Sir John Pender founds a number of British telegraph companies.
Various radio and telegraph companies throughout the British Empire merge into Imperial & International Communications Limited, which becomes Cable and Wireless Limited in 1934.
The Labour government nationalises Cable & Wireless. All its UK assets are integrated with those of the Post Office.
Cable & Wireless is one of the first nationalised companies to be privatised under Margaret Thatcher’s government. It launches a subsidiary, Mercury Communications, to rival BT.
Cable & Wireless acquires TDX Network, a long distance fibre network in the US which is re-dubbed Cable & Wireless Communications.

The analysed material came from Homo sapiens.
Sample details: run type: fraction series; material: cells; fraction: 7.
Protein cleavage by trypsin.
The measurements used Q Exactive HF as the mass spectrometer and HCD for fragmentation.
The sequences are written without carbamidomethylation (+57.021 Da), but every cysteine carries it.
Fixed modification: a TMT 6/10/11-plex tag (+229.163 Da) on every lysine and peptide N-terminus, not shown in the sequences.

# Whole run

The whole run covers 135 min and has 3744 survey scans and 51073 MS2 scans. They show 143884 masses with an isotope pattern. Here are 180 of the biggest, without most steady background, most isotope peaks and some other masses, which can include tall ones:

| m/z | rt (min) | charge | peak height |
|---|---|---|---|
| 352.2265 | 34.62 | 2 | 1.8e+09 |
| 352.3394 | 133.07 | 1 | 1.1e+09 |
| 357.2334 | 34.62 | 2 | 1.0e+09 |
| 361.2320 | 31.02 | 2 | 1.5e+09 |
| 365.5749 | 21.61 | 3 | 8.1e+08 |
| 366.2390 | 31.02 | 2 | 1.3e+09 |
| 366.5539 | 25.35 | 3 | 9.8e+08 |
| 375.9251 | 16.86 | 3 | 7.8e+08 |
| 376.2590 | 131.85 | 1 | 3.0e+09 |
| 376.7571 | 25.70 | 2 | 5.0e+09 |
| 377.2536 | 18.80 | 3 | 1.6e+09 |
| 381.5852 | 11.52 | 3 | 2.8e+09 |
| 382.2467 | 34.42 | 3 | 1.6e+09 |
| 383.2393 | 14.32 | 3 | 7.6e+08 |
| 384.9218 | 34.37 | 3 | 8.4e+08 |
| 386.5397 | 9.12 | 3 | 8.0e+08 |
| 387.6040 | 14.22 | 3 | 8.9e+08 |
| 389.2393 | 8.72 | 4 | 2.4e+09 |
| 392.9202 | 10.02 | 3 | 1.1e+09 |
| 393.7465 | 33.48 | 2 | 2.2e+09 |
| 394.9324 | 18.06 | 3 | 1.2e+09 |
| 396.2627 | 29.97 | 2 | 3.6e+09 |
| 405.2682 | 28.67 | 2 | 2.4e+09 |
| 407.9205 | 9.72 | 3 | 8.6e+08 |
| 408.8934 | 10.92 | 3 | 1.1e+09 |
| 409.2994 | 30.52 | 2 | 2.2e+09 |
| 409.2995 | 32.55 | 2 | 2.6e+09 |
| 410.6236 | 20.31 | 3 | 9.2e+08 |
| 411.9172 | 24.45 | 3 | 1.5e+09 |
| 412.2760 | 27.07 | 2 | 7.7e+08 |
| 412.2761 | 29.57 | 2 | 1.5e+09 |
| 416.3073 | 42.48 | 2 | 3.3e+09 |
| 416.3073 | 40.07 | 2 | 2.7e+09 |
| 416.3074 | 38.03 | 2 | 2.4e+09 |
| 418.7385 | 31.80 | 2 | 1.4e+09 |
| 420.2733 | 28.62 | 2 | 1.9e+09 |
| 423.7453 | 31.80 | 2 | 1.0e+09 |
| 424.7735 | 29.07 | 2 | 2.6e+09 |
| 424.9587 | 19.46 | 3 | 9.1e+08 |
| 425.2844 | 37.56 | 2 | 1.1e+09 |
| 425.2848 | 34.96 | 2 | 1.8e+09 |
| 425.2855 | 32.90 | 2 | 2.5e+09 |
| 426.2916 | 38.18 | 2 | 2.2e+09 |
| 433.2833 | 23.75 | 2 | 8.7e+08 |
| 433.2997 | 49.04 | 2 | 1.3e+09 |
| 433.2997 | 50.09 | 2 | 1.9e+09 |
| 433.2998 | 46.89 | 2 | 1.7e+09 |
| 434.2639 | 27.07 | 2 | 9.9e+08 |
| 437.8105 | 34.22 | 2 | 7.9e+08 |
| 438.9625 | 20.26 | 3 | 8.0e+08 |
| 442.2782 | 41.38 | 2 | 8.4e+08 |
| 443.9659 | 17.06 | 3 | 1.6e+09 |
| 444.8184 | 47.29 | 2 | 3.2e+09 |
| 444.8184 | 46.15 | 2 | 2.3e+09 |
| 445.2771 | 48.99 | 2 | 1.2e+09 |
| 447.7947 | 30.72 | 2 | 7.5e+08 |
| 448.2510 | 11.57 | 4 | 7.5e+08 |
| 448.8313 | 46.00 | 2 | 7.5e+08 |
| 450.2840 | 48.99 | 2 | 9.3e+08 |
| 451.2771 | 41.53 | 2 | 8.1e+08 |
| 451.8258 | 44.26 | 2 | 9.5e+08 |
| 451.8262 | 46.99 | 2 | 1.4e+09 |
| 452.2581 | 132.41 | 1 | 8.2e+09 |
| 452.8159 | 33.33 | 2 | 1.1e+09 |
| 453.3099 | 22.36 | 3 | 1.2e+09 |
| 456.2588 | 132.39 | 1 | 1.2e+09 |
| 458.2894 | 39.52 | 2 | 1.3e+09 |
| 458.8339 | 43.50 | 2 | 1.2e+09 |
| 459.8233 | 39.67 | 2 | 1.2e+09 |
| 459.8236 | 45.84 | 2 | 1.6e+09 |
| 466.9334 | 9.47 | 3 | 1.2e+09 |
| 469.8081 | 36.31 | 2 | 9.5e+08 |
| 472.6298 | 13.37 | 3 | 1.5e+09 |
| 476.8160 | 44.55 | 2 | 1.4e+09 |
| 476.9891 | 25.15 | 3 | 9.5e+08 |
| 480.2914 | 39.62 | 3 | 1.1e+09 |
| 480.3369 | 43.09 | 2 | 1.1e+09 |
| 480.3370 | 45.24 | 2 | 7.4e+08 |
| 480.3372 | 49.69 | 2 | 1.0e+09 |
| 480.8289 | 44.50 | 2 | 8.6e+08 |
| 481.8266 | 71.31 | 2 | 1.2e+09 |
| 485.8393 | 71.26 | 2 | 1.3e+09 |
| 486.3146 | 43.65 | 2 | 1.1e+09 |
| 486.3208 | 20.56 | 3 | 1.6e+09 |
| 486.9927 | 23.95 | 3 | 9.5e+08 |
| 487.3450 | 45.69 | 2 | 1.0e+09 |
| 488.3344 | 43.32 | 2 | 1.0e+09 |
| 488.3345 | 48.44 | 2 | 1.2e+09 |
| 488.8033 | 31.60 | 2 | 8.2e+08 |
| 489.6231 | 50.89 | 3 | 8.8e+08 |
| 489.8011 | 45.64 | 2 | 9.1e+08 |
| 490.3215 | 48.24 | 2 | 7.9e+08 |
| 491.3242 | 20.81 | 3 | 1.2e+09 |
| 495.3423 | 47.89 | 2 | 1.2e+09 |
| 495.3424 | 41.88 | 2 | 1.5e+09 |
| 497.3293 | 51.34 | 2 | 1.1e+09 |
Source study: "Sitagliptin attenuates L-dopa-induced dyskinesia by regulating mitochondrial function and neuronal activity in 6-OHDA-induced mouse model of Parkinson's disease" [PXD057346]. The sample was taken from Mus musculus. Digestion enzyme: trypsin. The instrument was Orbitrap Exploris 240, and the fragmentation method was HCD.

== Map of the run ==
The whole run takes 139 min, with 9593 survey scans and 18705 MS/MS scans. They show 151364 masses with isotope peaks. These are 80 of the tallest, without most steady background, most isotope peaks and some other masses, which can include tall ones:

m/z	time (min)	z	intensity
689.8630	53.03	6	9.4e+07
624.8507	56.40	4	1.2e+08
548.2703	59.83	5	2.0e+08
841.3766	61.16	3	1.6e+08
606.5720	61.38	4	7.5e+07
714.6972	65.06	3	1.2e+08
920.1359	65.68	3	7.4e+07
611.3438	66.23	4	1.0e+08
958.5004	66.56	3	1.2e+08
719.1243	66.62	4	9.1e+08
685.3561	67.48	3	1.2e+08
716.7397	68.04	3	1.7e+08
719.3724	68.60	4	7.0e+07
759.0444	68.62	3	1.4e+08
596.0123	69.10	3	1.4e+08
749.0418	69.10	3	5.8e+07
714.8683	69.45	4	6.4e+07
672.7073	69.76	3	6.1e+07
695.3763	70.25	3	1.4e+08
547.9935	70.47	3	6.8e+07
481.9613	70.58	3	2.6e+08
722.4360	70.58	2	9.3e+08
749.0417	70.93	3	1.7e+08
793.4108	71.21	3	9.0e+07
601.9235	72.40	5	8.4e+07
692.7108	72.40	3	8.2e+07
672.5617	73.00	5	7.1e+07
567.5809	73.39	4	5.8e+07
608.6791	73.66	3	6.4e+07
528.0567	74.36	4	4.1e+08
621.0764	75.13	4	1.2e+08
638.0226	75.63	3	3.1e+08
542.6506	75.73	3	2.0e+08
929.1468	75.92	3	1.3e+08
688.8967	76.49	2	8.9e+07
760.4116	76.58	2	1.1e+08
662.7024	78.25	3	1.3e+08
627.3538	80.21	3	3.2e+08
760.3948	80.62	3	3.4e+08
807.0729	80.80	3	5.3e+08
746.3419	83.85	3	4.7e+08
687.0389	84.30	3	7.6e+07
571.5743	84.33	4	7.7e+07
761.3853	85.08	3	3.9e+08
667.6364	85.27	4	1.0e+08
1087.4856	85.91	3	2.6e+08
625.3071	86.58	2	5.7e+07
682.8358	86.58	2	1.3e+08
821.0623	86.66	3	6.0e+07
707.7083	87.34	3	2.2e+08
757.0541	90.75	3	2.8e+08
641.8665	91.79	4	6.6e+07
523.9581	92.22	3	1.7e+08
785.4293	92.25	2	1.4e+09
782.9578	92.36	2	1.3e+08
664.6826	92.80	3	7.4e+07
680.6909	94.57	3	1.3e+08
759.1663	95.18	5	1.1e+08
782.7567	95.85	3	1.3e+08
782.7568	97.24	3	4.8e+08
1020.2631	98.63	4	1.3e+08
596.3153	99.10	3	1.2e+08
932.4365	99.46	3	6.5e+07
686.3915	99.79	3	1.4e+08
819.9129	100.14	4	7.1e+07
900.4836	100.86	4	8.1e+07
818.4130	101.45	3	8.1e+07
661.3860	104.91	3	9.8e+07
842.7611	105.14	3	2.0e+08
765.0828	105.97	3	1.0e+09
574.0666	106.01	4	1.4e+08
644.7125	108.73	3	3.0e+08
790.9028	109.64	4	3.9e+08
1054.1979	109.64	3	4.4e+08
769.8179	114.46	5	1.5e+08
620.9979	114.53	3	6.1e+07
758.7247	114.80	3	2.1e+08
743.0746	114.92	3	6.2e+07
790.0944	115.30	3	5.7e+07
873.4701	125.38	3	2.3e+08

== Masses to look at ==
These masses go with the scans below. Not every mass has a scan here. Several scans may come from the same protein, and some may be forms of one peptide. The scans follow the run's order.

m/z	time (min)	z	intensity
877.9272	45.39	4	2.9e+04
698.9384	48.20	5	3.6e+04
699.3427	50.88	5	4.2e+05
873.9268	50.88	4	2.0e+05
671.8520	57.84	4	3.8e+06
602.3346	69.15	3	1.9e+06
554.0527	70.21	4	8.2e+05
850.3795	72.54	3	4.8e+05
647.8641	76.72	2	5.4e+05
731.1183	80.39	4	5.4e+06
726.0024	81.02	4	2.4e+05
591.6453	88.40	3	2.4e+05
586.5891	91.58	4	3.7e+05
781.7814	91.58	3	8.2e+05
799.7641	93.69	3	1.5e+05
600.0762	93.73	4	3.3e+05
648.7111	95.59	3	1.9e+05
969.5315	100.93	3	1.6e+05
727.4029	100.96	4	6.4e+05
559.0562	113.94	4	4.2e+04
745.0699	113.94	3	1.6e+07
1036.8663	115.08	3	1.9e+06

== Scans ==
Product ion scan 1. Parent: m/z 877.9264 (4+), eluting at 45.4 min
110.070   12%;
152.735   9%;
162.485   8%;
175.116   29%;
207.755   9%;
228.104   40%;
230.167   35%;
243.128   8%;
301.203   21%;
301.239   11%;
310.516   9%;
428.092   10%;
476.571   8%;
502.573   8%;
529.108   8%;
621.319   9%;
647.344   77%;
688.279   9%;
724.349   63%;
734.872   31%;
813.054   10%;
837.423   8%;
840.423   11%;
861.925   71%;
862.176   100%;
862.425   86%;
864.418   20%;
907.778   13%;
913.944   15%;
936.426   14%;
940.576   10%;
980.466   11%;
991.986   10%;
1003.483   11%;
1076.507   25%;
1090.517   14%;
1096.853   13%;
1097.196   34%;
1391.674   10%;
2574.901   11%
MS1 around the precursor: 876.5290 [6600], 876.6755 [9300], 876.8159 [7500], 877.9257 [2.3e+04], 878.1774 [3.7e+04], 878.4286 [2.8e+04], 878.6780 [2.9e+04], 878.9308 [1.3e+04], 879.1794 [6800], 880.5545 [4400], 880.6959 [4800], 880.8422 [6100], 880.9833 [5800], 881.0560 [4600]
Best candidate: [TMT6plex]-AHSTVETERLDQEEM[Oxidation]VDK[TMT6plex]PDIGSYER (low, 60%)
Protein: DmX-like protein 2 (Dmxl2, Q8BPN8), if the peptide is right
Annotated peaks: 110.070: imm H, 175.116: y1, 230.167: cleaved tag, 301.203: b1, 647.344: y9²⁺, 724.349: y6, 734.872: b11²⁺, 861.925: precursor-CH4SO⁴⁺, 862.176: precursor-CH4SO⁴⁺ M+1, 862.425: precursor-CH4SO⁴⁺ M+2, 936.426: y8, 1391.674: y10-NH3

Cable & Wireless expands its business by making acquisitions across Central and North America and the British Isles.
26 March 2010
Cable & Wireless Communications demerges from Cable & Wireless, which is renamed Cable & Wireless Worldwide (CWW).
28 June 2011
CWW chief executive Jim Marsh resigns, after issuing three profit warnings in just over a year, to be replaced by then-chairman John Pluthero.
14 November 2011
CWW posts a half-year pre-tax loss of £433m compared to a £53m profit the year before. Chief executive John Pluthero steps down and is replaced by Gavin Darby, formerly an executive at Vodafone.
13 February 2012
Press reports force Vodafone to admit it is considering making an offer to CWW, whose shares jump by 35 per cent.
18 April 2012
Mumbai-based Tata Communications, which had been raising money to bid for CWW, walks away from discussions.
23 April 2012
Vodafone offers 38p per share, or £1.04bn, for CWW.